Whereas, if they were to buy something off the shelf, or even if they were to have a custom-made solution from an enterprise company like GSI, iCongo, or Cactus Commerce, they would have to go back to that particular enterprise developer and say ‘I need this updated’ or ‘I need you to provide me with new tools.’ Typically, there will be a cost associated with that. But by merely being a Shopify customer, for example, as we get better, your software automatically gets better as well. I think that is a very, very powerful philosophy that wasn’t around before the whole concept of software as a service.

PEC: As an entrepreneur and an observer of technology, what do you think will be the natural evolution of cloud computing in the future?

Finkelstein: I think eventually we’ll be at a point where the entire computing experience will occur through a dummy terminal. Effectively, the actual hardware will have very little software on it, and you’ll access everything through your online connection. Even if you don’t have to have the fastest computer or one that’s loaded up with the most amount of software, you’re going to be able to access everything from the cloud or the web, whether you’re running your ecommerce store, using Google Docs or communicating through some sort of web-based voiceover IP.

We’re going to get to a point where we’re simply going to log on through these dummy terminals, which are going to be pieces of hardware — laptops, desktops, iPads — and effectively, you’re going to start your entire computing experience not when you press the ‘On’ button on the computer, but rather when you log onto the Internet, and you’re able to access the web.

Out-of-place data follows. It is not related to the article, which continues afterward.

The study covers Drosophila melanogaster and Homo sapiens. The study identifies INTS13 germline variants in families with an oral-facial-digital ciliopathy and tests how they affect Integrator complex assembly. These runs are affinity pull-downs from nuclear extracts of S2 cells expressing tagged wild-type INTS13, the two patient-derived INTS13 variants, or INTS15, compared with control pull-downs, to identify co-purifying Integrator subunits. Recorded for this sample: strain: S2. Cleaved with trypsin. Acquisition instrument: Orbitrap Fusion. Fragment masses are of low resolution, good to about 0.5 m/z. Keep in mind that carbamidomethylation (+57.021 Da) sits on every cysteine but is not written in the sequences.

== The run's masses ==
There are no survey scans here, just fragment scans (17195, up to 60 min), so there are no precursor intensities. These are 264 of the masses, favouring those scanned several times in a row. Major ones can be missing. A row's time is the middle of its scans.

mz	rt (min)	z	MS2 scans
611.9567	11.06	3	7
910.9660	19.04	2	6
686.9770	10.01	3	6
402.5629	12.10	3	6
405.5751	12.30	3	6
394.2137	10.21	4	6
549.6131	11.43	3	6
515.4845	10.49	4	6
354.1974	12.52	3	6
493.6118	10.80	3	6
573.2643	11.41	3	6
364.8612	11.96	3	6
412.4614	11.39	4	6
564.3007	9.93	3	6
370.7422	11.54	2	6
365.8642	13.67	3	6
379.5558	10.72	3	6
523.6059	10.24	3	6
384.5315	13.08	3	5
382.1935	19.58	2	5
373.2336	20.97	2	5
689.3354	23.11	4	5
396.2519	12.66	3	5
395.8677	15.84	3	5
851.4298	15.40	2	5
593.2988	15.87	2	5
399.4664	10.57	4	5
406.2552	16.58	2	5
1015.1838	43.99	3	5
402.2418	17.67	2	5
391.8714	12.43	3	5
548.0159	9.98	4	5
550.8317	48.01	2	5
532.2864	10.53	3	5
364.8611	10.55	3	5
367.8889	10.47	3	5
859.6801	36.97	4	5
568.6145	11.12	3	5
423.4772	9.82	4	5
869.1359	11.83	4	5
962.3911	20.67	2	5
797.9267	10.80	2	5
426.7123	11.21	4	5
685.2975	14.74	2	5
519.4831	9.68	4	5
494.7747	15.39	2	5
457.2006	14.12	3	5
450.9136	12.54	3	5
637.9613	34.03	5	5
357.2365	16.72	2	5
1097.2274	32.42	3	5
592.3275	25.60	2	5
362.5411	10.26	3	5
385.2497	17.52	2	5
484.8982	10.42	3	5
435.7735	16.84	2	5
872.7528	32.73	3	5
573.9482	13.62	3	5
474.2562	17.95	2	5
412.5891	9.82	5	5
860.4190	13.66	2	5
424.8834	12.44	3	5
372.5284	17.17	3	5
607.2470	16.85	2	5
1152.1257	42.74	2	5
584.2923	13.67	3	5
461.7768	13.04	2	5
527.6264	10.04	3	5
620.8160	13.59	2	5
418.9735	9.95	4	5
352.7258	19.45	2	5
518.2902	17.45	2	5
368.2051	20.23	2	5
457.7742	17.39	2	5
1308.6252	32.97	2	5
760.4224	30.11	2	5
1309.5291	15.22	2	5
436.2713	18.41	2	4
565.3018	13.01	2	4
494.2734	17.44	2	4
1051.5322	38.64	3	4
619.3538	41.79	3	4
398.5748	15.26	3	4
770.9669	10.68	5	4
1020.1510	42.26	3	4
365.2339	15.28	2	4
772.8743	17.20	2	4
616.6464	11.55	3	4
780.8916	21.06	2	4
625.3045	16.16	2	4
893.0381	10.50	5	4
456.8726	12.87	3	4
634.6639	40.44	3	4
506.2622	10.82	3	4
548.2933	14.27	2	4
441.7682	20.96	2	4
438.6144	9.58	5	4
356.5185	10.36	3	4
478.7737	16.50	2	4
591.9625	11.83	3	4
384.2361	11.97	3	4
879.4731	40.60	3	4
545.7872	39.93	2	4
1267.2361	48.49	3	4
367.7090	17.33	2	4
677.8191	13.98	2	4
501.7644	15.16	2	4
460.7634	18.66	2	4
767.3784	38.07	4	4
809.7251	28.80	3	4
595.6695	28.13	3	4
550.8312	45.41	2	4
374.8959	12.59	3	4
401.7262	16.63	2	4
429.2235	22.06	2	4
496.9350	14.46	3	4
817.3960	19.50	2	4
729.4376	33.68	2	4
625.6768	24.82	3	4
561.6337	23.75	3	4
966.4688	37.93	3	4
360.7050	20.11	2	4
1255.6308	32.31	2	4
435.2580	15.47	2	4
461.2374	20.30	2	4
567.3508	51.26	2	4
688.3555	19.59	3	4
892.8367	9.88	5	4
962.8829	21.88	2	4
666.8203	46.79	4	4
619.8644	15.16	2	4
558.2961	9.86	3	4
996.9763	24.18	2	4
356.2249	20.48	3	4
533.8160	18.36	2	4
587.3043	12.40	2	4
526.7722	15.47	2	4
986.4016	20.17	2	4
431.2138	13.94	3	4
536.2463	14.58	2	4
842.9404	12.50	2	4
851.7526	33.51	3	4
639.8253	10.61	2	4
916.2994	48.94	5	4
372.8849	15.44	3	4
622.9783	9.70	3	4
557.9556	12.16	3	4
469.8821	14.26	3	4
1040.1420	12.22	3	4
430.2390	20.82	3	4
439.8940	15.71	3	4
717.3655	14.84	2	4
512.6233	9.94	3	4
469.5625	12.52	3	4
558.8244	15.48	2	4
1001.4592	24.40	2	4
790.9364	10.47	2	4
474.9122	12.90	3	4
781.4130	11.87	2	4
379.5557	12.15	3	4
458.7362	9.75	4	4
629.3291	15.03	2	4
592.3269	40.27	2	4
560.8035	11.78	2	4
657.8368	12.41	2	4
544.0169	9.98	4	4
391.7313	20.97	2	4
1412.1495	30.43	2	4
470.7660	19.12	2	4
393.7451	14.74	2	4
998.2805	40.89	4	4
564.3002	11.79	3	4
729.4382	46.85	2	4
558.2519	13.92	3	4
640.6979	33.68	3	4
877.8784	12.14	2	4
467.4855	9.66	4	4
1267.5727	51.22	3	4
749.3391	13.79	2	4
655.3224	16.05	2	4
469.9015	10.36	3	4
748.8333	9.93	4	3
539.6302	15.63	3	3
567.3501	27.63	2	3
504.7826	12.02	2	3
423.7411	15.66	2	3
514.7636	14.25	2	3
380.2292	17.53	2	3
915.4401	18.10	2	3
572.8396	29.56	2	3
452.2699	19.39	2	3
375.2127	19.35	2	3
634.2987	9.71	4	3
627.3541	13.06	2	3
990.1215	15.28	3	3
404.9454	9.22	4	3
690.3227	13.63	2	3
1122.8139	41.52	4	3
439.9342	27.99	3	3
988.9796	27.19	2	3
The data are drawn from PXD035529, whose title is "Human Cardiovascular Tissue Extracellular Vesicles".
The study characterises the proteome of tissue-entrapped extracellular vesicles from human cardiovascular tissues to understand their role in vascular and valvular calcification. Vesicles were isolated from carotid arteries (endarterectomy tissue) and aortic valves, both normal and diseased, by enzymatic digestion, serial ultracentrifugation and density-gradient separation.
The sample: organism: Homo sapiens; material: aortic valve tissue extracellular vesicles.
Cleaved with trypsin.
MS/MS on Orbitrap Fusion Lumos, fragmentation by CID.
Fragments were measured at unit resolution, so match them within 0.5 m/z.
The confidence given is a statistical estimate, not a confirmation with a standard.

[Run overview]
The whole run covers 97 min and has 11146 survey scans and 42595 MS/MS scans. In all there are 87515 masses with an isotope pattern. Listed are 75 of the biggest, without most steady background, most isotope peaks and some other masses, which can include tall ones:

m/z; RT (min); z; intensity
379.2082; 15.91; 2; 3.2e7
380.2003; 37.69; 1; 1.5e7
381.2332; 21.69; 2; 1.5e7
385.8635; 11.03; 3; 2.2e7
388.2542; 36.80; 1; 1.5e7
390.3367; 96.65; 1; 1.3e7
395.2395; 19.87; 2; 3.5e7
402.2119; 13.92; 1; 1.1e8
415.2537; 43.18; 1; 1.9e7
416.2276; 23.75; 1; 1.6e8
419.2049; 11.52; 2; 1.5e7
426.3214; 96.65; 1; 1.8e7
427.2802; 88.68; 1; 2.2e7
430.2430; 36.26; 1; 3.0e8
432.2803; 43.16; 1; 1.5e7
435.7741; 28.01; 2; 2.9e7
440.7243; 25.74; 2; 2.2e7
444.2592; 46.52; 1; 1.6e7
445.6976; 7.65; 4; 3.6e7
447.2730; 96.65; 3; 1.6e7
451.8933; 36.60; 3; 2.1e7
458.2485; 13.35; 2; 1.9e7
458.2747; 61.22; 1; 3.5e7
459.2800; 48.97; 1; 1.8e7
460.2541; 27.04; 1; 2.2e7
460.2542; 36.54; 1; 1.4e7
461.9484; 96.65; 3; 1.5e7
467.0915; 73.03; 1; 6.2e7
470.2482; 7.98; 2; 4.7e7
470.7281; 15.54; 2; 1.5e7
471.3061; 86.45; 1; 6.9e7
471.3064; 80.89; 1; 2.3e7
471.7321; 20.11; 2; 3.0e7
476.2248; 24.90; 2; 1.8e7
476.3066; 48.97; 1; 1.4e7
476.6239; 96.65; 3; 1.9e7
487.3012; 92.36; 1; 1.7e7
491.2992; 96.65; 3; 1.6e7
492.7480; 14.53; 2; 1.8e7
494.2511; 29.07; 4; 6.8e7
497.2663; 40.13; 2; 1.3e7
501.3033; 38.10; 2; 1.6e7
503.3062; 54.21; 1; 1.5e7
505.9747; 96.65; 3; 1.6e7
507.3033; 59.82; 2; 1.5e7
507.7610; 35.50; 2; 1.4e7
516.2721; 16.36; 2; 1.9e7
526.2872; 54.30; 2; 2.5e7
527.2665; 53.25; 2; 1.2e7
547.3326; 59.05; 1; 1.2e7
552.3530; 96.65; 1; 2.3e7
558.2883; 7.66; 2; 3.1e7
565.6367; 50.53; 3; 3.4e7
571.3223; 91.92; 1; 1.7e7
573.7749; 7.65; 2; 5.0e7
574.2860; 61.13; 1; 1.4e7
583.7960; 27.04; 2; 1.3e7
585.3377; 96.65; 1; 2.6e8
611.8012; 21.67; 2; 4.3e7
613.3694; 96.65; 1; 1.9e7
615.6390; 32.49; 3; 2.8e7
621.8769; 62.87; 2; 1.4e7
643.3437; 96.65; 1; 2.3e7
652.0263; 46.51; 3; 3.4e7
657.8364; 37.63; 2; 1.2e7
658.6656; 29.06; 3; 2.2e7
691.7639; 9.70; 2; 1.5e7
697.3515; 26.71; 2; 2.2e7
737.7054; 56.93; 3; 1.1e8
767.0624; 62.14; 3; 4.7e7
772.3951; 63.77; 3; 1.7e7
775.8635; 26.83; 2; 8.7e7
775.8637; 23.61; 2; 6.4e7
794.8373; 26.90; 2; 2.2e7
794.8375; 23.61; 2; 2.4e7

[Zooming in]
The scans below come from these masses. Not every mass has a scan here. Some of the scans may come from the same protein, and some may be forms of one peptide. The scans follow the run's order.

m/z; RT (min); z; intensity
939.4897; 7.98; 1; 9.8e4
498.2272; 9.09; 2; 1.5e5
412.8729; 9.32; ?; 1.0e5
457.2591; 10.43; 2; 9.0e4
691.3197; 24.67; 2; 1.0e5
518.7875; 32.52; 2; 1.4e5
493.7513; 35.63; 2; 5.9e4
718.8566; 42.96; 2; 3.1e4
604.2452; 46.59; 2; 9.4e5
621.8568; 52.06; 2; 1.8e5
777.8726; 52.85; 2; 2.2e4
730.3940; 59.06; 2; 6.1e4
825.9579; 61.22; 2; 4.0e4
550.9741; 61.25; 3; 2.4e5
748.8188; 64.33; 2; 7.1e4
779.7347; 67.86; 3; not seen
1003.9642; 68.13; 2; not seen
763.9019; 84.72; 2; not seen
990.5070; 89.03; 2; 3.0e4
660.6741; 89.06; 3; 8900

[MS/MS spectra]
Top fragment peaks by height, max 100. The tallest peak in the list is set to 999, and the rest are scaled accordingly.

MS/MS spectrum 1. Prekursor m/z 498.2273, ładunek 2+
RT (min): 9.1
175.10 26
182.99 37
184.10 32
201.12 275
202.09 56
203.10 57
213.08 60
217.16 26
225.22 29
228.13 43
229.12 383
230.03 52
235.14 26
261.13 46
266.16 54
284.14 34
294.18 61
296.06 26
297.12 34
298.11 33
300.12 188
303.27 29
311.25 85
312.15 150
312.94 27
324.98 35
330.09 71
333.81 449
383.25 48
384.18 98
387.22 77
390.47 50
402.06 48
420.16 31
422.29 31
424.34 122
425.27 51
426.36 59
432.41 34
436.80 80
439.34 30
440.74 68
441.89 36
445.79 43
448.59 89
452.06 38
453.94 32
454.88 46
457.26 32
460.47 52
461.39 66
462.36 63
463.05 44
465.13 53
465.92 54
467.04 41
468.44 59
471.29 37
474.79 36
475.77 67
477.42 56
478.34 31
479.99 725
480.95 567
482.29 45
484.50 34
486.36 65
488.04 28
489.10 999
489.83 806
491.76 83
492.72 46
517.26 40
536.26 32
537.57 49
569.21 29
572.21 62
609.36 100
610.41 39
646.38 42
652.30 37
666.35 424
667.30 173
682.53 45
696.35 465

That’s why I think Google Chrome as an operating system is a very compelling application because that is exactly what this whole concept of dummy terminals is. You don’t necessarily need these bulky pieces of native software on your computer anymore. As long as you have a web browser, you can access anything you need, and in many cases, it updates in real-time. It’s a lot more advanced; it’s a lot more fluid. The idea of pressing CTRL + ALT + DEL because a couple of applications are crashing are long gone. Cloud computing is going to help a great deal with that.

PEC: Anything else on your mind?

Finkelstein: From an ecommerce perspective, I think the barriers to entry have never been lower. Before joining Shopify, I ran an online store while I was in law school. I needed to make some extra money to pay my tuition, and I set up a little t-shirt company using Shopify because it was the easiest for me at the time, and it worked fantastically. But, at that point, I still had to run to the post office every single afternoon to deliver my packages. I had to answer emails for customer service. Returns were fairly difficult, not to mention I had to design the site myself.

Today, whether you look at frontend design through a theme store, like Shopify, or you look at third-party fulfillment companies like Fulfillment by Amazon, Webgistix, or Shipwire, the barrier to entry into the ecommerce space has never been lower. It’s so easy and simple to run an online store. And you could scale it extremely well to make it a million-dollar business selling worldwide, even if you have another job or you’re in school full time, by integrating through APIs with really great partners like third party fulfillments and customer service companies and coupon companies. You’re able to run an amazing business and you can be as hands-on or as hands-off as you would like. That didn’t exist even three or four years ago. I call it the democratization of ecommerce. It’s becoming easy and accessible for everyone regardless of technical understanding or capital.

Kerry Murdock

Kerry Murdock